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Decolonizing the University

Venue: Online

This guest lecture by Dr Daniel Hartley (Durham University) develops a theory of anti-imperial literacy in close readings of writing by Karl Marx and Raymond Williams. These ideas of mass education, aesthetic pleasure and the redistribution of wealth offer provocative historical insights for contemporary debates on decolonizing the university.


Dr Hartley’s talk will begin with a close reading of key passages from Marx’s 1844 Manuscripts, identifying a logic of aesthetic education that also informed Marx’s early theory of revolution, traces of which can still be found in the Grundrisse and Capital. In particular, it holds that for Marx the unfolding and / or redistribution of objective wealth is a necessary but insufficient condition for communism; it must be accompanied by a process of mass education that develops the subjective capacities necessary for the non-alienated appropriation and enjoyment of new objects. The second part of the talk then turns to a little-studied presidential address to the Classical Association given by Raymond Williams in 1984, entitled “Writing, Speech and the ‘Classical.’” This address develops a theory of anti-imperial literacy that will be read as a nuanced and detailed example of the process of aesthetic education implicit in Marx’s 1844 Manuscripts. The talk will then conclude with some brief reflections on the ways in which Marxist, cultural materialist frameworks might contribute to contemporary debates on decolonizing the university, whilst provisionally connecting those debates to a somewhat alternative historical and theoretical trajectory.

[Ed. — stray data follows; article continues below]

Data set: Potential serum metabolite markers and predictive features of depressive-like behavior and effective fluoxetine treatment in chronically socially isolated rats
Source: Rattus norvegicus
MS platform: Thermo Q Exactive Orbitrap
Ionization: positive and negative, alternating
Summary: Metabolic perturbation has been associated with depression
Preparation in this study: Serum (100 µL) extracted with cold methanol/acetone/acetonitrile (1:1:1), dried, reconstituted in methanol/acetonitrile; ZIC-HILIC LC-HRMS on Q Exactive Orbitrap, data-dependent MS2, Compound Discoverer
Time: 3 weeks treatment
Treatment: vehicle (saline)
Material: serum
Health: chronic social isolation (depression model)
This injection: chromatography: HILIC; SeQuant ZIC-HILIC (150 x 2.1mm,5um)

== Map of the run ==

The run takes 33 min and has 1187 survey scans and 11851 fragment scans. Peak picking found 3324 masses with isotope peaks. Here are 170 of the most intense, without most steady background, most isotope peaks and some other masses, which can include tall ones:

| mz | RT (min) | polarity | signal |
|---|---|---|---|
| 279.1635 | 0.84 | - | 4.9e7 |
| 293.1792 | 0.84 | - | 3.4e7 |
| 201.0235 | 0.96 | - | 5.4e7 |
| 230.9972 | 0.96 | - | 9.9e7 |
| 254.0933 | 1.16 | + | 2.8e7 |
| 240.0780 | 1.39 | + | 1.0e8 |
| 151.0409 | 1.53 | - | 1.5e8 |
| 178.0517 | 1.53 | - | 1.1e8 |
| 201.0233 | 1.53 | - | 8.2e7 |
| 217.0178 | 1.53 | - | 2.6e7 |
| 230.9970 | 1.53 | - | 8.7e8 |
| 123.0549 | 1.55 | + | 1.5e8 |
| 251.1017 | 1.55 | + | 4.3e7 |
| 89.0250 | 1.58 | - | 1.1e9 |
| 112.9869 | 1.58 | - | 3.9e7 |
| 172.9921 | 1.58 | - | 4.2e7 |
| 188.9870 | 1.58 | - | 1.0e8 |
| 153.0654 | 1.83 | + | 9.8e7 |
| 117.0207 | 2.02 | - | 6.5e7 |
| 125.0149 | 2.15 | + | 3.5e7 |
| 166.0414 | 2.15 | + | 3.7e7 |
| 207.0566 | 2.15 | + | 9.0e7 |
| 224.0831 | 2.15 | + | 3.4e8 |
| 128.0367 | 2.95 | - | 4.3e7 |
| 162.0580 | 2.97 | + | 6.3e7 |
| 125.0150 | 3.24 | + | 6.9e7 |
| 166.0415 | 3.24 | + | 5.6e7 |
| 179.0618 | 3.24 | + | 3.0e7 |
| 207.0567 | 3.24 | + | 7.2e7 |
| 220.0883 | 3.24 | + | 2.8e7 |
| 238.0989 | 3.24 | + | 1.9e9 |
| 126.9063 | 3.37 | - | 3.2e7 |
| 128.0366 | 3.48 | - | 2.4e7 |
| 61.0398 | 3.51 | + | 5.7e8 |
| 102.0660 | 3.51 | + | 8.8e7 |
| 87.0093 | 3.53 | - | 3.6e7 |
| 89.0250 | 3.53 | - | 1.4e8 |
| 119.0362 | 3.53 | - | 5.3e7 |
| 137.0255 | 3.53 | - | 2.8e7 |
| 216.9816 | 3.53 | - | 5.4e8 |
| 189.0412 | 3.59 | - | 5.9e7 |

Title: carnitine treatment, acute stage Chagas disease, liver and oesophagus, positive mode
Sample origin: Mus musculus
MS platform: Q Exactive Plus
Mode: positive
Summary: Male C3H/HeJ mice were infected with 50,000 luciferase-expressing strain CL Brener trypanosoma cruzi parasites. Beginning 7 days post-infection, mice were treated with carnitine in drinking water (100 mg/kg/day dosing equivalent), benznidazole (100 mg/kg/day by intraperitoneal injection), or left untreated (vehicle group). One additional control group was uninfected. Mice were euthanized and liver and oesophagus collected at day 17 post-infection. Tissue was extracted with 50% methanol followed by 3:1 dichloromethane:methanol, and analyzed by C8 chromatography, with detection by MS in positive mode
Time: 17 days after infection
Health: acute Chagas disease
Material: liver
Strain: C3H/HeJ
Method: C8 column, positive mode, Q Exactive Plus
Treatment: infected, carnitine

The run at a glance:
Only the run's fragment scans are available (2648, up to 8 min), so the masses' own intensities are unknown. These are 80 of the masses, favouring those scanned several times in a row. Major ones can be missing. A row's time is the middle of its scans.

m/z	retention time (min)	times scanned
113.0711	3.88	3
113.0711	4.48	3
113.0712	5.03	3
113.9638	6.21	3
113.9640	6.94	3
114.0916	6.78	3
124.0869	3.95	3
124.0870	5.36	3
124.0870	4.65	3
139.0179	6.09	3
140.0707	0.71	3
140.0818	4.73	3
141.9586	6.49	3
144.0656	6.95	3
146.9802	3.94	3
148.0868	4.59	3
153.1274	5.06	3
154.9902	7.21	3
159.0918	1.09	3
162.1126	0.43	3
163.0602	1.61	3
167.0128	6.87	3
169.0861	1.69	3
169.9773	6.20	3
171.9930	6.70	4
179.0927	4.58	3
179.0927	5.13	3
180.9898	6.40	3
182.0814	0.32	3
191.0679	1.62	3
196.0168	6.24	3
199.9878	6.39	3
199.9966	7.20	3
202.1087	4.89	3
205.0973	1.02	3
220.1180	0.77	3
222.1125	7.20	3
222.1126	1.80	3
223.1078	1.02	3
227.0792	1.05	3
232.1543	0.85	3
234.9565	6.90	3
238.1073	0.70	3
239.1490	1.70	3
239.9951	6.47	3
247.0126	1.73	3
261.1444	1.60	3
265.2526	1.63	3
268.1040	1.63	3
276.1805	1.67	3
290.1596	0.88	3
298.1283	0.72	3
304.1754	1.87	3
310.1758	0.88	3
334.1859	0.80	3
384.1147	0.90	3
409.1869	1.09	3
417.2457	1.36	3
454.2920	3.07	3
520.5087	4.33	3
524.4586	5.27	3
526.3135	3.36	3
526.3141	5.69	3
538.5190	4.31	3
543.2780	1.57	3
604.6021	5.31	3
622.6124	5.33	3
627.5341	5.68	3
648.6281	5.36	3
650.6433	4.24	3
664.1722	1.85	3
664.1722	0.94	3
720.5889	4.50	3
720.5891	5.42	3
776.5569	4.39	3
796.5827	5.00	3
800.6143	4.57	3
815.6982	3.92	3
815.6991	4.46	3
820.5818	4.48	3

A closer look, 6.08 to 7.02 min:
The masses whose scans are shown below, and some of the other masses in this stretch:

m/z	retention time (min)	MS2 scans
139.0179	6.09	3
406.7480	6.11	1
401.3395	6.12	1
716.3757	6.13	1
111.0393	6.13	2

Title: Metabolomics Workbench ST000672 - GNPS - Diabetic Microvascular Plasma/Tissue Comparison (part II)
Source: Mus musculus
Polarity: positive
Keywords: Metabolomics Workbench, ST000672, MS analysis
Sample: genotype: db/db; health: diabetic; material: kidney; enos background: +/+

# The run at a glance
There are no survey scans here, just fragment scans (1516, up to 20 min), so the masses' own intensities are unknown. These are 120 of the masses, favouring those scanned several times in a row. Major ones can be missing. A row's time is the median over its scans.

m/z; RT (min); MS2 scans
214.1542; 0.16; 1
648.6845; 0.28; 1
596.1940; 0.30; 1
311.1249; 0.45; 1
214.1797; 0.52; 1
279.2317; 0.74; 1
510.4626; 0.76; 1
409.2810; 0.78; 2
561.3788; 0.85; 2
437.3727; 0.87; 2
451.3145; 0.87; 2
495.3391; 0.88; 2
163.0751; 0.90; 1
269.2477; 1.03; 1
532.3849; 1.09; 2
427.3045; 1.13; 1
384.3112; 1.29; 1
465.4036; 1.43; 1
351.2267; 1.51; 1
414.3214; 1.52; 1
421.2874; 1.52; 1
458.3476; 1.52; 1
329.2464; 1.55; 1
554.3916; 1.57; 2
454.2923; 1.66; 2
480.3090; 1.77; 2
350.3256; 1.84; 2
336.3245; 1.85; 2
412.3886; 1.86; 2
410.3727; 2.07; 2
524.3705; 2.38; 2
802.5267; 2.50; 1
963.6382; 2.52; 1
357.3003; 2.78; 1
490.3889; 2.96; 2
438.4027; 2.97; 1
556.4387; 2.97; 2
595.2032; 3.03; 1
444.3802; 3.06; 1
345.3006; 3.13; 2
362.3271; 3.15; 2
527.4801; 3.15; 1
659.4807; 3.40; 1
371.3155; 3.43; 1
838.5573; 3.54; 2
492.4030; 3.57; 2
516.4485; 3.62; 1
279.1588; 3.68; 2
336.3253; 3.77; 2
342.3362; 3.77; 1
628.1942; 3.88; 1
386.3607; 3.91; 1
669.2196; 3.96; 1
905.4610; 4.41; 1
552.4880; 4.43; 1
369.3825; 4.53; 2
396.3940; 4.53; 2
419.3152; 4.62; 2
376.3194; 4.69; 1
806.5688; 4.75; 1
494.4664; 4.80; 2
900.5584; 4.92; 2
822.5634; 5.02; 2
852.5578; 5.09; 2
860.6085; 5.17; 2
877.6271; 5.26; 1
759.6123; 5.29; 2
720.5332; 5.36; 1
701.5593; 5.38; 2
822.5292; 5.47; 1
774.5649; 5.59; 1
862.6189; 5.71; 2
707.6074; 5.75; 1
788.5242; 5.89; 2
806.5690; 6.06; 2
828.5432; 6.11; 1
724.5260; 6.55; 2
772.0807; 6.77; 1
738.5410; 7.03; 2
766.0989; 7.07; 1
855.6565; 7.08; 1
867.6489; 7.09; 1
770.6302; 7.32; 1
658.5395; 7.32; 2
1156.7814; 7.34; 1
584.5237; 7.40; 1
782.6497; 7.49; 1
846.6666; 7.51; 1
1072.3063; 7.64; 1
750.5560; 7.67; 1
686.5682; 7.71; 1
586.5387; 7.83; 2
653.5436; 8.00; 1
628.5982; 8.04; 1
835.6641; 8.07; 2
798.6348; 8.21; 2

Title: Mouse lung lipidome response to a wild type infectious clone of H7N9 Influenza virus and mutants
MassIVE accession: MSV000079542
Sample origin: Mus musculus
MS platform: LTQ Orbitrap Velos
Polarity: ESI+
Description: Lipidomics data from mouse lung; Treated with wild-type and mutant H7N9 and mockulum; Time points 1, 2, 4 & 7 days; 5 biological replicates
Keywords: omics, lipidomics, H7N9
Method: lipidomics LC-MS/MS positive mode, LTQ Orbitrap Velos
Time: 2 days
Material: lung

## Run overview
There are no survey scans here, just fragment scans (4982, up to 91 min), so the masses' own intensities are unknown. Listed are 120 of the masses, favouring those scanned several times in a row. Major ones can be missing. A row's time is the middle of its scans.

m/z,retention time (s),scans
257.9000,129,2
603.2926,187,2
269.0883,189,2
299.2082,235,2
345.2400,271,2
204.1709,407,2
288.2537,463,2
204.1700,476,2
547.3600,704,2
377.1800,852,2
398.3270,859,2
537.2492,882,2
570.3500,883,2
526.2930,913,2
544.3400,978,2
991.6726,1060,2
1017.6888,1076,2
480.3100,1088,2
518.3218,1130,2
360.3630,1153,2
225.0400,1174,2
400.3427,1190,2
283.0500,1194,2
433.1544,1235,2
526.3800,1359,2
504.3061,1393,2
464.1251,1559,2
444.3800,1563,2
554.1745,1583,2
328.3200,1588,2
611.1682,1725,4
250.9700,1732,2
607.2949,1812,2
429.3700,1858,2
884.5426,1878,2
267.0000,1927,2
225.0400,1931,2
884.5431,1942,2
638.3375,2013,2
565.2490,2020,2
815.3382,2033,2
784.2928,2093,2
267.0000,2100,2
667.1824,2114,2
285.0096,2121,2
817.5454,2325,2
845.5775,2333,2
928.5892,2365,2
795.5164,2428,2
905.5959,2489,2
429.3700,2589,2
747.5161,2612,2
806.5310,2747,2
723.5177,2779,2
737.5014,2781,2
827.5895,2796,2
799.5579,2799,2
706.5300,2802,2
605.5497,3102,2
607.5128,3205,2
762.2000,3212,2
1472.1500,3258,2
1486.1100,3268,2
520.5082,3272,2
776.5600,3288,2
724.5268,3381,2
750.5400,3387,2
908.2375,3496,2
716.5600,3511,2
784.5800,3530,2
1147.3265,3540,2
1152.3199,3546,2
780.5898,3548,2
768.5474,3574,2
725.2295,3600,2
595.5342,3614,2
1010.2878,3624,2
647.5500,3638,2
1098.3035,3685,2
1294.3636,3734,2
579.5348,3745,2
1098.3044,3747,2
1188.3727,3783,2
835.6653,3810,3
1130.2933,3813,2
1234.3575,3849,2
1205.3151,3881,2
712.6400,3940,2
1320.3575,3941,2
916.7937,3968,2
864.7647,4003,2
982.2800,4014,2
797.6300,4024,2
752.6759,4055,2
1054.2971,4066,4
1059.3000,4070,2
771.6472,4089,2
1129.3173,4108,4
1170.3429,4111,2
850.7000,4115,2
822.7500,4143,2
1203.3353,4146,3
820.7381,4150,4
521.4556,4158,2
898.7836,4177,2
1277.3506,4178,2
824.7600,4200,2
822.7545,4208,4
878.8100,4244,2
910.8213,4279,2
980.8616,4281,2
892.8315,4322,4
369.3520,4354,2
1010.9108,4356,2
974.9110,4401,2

Speaker Bio:

Dr Daniel Hartley is Assistant Professor in World Literatures in English at Durham University. His research focuses on literary style, ‘world literature’ and the historical sociology of modernity. Daniel’s first book, The Politics of Style: Towards a Marxist Poetics (Brill: 2017), developed a systematic theory of literary style through an immanent critique of the work of Raymond Williams, Terry Eagleton and Fredric Jameson. Daniel has since continued to refine his thinking on style in articles for Poetics Today, The Oxford Encyclopedia of Literary Theory, and Textual Practice.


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